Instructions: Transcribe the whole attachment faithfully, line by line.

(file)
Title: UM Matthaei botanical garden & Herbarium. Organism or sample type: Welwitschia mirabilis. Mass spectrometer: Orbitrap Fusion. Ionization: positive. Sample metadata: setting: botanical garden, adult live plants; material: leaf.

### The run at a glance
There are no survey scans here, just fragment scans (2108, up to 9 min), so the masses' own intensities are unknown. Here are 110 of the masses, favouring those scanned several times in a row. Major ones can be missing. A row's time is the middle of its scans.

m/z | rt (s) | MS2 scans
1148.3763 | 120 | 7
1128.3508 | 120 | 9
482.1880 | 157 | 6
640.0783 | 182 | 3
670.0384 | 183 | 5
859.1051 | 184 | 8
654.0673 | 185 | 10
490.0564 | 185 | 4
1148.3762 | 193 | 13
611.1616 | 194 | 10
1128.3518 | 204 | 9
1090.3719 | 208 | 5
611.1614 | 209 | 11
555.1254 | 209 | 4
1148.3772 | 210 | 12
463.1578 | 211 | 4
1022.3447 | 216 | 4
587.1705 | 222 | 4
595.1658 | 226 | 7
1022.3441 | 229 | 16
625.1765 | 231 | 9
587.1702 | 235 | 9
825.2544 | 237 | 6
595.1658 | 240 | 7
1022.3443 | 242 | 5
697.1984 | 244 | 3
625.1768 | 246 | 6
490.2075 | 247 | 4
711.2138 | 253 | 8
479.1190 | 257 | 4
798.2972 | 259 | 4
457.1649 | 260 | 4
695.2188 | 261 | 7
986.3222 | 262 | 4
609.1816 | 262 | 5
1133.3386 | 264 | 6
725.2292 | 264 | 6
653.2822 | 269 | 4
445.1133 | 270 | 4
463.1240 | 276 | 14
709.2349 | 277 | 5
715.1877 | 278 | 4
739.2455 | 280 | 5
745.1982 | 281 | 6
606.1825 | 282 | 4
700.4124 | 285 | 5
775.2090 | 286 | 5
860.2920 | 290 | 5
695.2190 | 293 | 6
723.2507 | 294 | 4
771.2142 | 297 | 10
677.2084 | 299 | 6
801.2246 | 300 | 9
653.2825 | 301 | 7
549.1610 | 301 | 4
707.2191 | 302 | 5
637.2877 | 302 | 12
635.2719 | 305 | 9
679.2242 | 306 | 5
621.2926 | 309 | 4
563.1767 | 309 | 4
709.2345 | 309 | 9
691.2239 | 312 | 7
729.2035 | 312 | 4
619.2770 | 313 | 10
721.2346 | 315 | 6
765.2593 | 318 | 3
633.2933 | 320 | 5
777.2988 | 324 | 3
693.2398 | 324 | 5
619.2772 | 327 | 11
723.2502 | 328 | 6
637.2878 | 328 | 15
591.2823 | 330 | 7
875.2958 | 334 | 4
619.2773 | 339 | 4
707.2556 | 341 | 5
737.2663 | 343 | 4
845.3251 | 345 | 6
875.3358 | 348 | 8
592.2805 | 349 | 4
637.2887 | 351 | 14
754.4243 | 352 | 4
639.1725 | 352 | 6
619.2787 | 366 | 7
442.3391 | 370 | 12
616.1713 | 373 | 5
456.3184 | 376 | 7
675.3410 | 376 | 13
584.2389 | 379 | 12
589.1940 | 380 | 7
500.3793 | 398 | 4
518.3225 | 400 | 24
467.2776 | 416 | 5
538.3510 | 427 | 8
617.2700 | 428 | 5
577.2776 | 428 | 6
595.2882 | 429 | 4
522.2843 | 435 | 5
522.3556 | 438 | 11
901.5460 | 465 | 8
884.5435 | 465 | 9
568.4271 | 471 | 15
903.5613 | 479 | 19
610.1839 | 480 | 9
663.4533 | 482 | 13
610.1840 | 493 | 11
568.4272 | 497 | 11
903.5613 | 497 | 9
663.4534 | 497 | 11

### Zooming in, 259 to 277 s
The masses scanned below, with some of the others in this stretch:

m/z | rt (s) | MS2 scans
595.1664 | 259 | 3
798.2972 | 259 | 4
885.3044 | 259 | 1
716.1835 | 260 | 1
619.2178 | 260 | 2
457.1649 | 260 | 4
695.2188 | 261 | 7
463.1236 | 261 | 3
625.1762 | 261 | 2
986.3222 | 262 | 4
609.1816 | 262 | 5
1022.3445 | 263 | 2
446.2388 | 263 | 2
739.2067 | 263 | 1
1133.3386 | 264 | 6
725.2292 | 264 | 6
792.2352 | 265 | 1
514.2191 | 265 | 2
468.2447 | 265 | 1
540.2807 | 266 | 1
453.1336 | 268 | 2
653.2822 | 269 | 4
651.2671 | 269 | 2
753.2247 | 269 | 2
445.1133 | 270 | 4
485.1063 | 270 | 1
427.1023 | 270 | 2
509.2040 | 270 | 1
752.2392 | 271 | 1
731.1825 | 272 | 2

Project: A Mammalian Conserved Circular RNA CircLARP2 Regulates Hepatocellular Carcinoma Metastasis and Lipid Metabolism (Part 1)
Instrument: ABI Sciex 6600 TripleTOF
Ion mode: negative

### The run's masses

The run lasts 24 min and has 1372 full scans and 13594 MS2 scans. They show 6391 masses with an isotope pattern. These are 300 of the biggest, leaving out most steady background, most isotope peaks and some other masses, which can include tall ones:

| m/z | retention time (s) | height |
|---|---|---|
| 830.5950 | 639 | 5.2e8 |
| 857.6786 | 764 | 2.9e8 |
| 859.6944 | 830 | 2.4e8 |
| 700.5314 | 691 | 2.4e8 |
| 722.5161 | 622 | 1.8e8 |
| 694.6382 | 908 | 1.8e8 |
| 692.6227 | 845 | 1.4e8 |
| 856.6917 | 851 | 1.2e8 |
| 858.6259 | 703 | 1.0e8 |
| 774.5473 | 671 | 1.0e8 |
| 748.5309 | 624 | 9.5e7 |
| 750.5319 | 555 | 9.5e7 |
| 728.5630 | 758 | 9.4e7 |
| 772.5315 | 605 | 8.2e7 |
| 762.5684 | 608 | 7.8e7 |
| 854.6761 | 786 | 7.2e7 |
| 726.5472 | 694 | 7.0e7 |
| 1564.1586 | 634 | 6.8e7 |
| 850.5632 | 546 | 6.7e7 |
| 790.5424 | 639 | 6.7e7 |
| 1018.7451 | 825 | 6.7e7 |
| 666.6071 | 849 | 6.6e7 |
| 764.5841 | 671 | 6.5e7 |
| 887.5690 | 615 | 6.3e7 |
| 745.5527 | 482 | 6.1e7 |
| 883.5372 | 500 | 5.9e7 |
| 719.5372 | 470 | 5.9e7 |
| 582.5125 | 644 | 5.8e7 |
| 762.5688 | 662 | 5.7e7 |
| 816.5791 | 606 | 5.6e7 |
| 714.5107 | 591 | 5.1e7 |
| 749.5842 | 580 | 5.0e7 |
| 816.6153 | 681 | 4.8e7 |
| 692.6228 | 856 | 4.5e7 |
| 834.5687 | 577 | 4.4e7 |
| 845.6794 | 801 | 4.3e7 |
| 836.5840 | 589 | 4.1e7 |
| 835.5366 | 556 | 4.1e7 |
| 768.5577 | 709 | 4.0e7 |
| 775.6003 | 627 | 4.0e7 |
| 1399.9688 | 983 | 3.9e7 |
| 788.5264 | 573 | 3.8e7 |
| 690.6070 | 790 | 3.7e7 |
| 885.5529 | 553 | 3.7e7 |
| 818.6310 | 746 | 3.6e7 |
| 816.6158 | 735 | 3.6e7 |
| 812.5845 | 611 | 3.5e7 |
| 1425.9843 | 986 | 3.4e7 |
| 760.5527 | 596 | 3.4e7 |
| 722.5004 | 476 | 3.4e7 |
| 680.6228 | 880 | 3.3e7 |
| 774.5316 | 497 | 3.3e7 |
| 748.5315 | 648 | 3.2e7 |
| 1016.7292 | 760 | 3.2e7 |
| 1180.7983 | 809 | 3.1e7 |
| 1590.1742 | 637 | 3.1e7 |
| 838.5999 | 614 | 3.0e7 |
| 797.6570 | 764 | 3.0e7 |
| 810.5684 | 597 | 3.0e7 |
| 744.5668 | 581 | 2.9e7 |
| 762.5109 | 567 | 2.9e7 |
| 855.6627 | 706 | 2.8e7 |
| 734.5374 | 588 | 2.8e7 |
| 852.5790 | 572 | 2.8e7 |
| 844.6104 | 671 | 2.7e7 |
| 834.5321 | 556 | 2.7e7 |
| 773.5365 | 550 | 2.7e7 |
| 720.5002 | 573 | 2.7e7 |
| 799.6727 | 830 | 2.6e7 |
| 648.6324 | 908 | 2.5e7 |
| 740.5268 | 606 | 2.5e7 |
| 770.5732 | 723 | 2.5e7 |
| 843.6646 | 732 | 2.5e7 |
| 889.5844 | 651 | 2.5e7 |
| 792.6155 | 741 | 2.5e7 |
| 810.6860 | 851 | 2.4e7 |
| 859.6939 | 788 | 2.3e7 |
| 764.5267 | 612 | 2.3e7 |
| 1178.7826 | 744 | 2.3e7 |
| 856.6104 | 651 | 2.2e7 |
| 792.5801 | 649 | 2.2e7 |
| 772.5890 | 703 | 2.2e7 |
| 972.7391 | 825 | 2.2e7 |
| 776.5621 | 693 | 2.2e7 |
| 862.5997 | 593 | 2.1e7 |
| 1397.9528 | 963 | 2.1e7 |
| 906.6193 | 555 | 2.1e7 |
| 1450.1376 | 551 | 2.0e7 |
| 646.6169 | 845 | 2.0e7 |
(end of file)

Title: UM Matthaei botanical garden & Herbarium. Organism or sample type: Welwitschia mirabilis. Mass spectrometer: Orbitrap Fusion. Ionization: positive. Sample metadata: setting: botanical garden, adult live plants; material: leaf.

### The run at a glance
There are no survey scans here, just fragment scans (2108, up to 9 min), so the masses' own intensities are unknown. Here are 110 of the masses, favouring those scanned several times in a row. Major ones can be missing. A row's time is the middle of its scans.

m/z | rt (s) | MS2 scans
1148.3763 | 120 | 7
1128.3508 | 120 | 9
482.1880 | 157 | 6
640.0783 | 182 | 3
670.0384 | 183 | 5
859.1051 | 184 | 8
654.0673 | 185 | 10
490.0564 | 185 | 4
1148.3762 | 193 | 13
611.1616 | 194 | 10
1128.3518 | 204 | 9
1090.3719 | 208 | 5
611.1614 | 209 | 11
555.1254 | 209 | 4
1148.3772 | 210 | 12
463.1578 | 211 | 4
1022.3447 | 216 | 4
587.1705 | 222 | 4
595.1658 | 226 | 7
1022.3441 | 229 | 16
625.1765 | 231 | 9
587.1702 | 235 | 9
825.2544 | 237 | 6
595.1658 | 240 | 7
1022.3443 | 242 | 5
697.1984 | 244 | 3
625.1768 | 246 | 6
490.2075 | 247 | 4
711.2138 | 253 | 8
479.1190 | 257 | 4
798.2972 | 259 | 4
457.1649 | 260 | 4
695.2188 | 261 | 7
986.3222 | 262 | 4
609.1816 | 262 | 5
1133.3386 | 264 | 6
725.2292 | 264 | 6
653.2822 | 269 | 4
445.1133 | 270 | 4
463.1240 | 276 | 14
709.2349 | 277 | 5
715.1877 | 278 | 4
739.2455 | 280 | 5
745.1982 | 281 | 6
606.1825 | 282 | 4
700.4124 | 285 | 5
775.2090 | 286 | 5
860.2920 | 290 | 5
695.2190 | 293 | 6
723.2507 | 294 | 4
771.2142 | 297 | 10
677.2084 | 299 | 6
801.2246 | 300 | 9
653.2825 | 301 | 7
549.1610 | 301 | 4
707.2191 | 302 | 5
637.2877 | 302 | 12
635.2719 | 305 | 9
679.2242 | 306 | 5
621.2926 | 309 | 4
563.1767 | 309 | 4
709.2345 | 309 | 9
691.2239 | 312 | 7
729.2035 | 312 | 4
619.2770 | 313 | 10
721.2346 | 315 | 6
765.2593 | 318 | 3
633.2933 | 320 | 5
777.2988 | 324 | 3
693.2398 | 324 | 5
619.2772 | 327 | 11
723.2502 | 328 | 6
637.2878 | 328 | 15
591.2823 | 330 | 7
875.2958 | 334 | 4
619.2773 | 339 | 4
707.2556 | 341 | 5
737.2663 | 343 | 4
845.3251 | 345 | 6
875.3358 | 348 | 8
592.2805 | 349 | 4
637.2887 | 351 | 14
754.4243 | 352 | 4
639.1725 | 352 | 6
619.2787 | 366 | 7
442.3391 | 370 | 12
616.1713 | 373 | 5
456.3184 | 376 | 7
675.3410 | 376 | 13
584.2389 | 379 | 12
589.1940 | 380 | 7
500.3793 | 398 | 4
518.3225 | 400 | 24
467.2776 | 416 | 5
538.3510 | 427 | 8
617.2700 | 428 | 5
577.2776 | 428 | 6
595.2882 | 429 | 4
522.2843 | 435 | 5
522.3556 | 438 | 11
901.5460 | 465 | 8
884.5435 | 465 | 9
568.4271 | 471 | 15
903.5613 | 479 | 19
610.1839 | 480 | 9
663.4533 | 482 | 13
610.1840 | 493 | 11
568.4272 | 497 | 11
903.5613 | 497 | 9
663.4534 | 497 | 11

### Zooming in, 259 to 277 s
The masses scanned below, with some of the others in this stretch:

m/z | rt (s) | MS2 scans
595.1664 | 259 | 3
798.2972 | 259 | 4
885.3044 | 259 | 1
716.1835 | 260 | 1
619.2178 | 260 | 2
457.1649 | 260 | 4
695.2188 | 261 | 7
463.1236 | 261 | 3
625.1762 | 261 | 2
986.3222 | 262 | 4
609.1816 | 262 | 5
1022.3445 | 263 | 2
446.2388 | 263 | 2
739.2067 | 263 | 1
1133.3386 | 264 | 6
725.2292 | 264 | 6
792.2352 | 265 | 1
514.2191 | 265 | 2
468.2447 | 265 | 1
540.2807 | 266 | 1
453.1336 | 268 | 2
653.2822 | 269 | 4
651.2671 | 269 | 2
753.2247 | 269 | 2
445.1133 | 270 | 4
485.1063 | 270 | 1
427.1023 | 270 | 2
509.2040 | 270 | 1
752.2392 | 271 | 1
731.1825 | 272 | 2

Project: A Mammalian Conserved Circular RNA CircLARP2 Regulates Hepatocellular Carcinoma Metastasis and Lipid Metabolism (Part 1)
Instrument: ABI Sciex 6600 TripleTOF
Ion mode: negative

### The run's masses

The run lasts 24 min and has 1372 full scans and 13594 MS2 scans. They show 6391 masses with an isotope pattern. These are 300 of the biggest, leaving out most steady background, most isotope peaks and some other masses, which can include tall ones:

| m/z | retention time (s) | height |
|---|---|---|
| 830.5950 | 639 | 5.2e8 |
| 857.6786 | 764 | 2.9e8 |
| 859.6944 | 830 | 2.4e8 |
| 700.5314 | 691 | 2.4e8 |
| 722.5161 | 622 | 1.8e8 |
| 694.6382 | 908 | 1.8e8 |
| 692.6227 | 845 | 1.4e8 |
| 856.6917 | 851 | 1.2e8 |
| 858.6259 | 703 | 1.0e8 |
| 774.5473 | 671 | 1.0e8 |
| 748.5309 | 624 | 9.5e7 |
| 750.5319 | 555 | 9.5e7 |
| 728.5630 | 758 | 9.4e7 |
| 772.5315 | 605 | 8.2e7 |
| 762.5684 | 608 | 7.8e7 |
| 854.6761 | 786 | 7.2e7 |
| 726.5472 | 694 | 7.0e7 |
| 1564.1586 | 634 | 6.8e7 |
| 850.5632 | 546 | 6.7e7 |
| 790.5424 | 639 | 6.7e7 |
| 1018.7451 | 825 | 6.7e7 |
| 666.6071 | 849 | 6.6e7 |
| 764.5841 | 671 | 6.5e7 |
| 887.5690 | 615 | 6.3e7 |
| 745.5527 | 482 | 6.1e7 |
| 883.5372 | 500 | 5.9e7 |
| 719.5372 | 470 | 5.9e7 |
| 582.5125 | 644 | 5.8e7 |
| 762.5688 | 662 | 5.7e7 |
| 816.5791 | 606 | 5.6e7 |
| 714.5107 | 591 | 5.1e7 |
| 749.5842 | 580 | 5.0e7 |
| 816.6153 | 681 | 4.8e7 |
| 692.6228 | 856 | 4.5e7 |
| 834.5687 | 577 | 4.4e7 |
| 845.6794 | 801 | 4.3e7 |
| 836.5840 | 589 | 4.1e7 |
| 835.5366 | 556 | 4.1e7 |
| 768.5577 | 709 | 4.0e7 |
| 775.6003 | 627 | 4.0e7 |
| 1399.9688 | 983 | 3.9e7 |
| 788.5264 | 573 | 3.8e7 |
| 690.6070 | 790 | 3.7e7 |
| 885.5529 | 553 | 3.7e7 |
| 818.6310 | 746 | 3.6e7 |
| 816.6158 | 735 | 3.6e7 |
| 812.5845 | 611 | 3.5e7 |
| 1425.9843 | 986 | 3.4e7 |
| 760.5527 | 596 | 3.4e7 |
| 722.5004 | 476 | 3.4e7 |
| 680.6228 | 880 | 3.3e7 |
| 774.5316 | 497 | 3.3e7 |
| 748.5315 | 648 | 3.2e7 |
| 1016.7292 | 760 | 3.2e7 |
| 1180.7983 | 809 | 3.1e7 |
| 1590.1742 | 637 | 3.1e7 |
| 838.5999 | 614 | 3.0e7 |
| 797.6570 | 764 | 3.0e7 |
| 810.5684 | 597 | 3.0e7 |
| 744.5668 | 581 | 2.9e7 |
| 762.5109 | 567 | 2.9e7 |
| 855.6627 | 706 | 2.8e7 |
| 734.5374 | 588 | 2.8e7 |
| 852.5790 | 572 | 2.8e7 |
| 844.6104 | 671 | 2.7e7 |
| 834.5321 | 556 | 2.7e7 |
| 773.5365 | 550 | 2.7e7 |
| 720.5002 | 573 | 2.7e7 |
| 799.6727 | 830 | 2.6e7 |
| 648.6324 | 908 | 2.5e7 |
| 740.5268 | 606 | 2.5e7 |
| 770.5732 | 723 | 2.5e7 |
| 843.6646 | 732 | 2.5e7 |
| 889.5844 | 651 | 2.5e7 |
| 792.6155 | 741 | 2.5e7 |
| 810.6860 | 851 | 2.4e7 |
| 859.6939 | 788 | 2.3e7 |
| 764.5267 | 612 | 2.3e7 |
| 1178.7826 | 744 | 2.3e7 |
| 856.6104 | 651 | 2.2e7 |
| 792.5801 | 649 | 2.2e7 |
| 772.5890 | 703 | 2.2e7 |
| 972.7391 | 825 | 2.2e7 |
| 776.5621 | 693 | 2.2e7 |
| 862.5997 | 593 | 2.1e7 |
| 1397.9528 | 963 | 2.1e7 |
| 906.6193 | 555 | 2.1e7 |
| 1450.1376 | 551 | 2.0e7 |
| 646.6169 | 845 | 2.0e7 |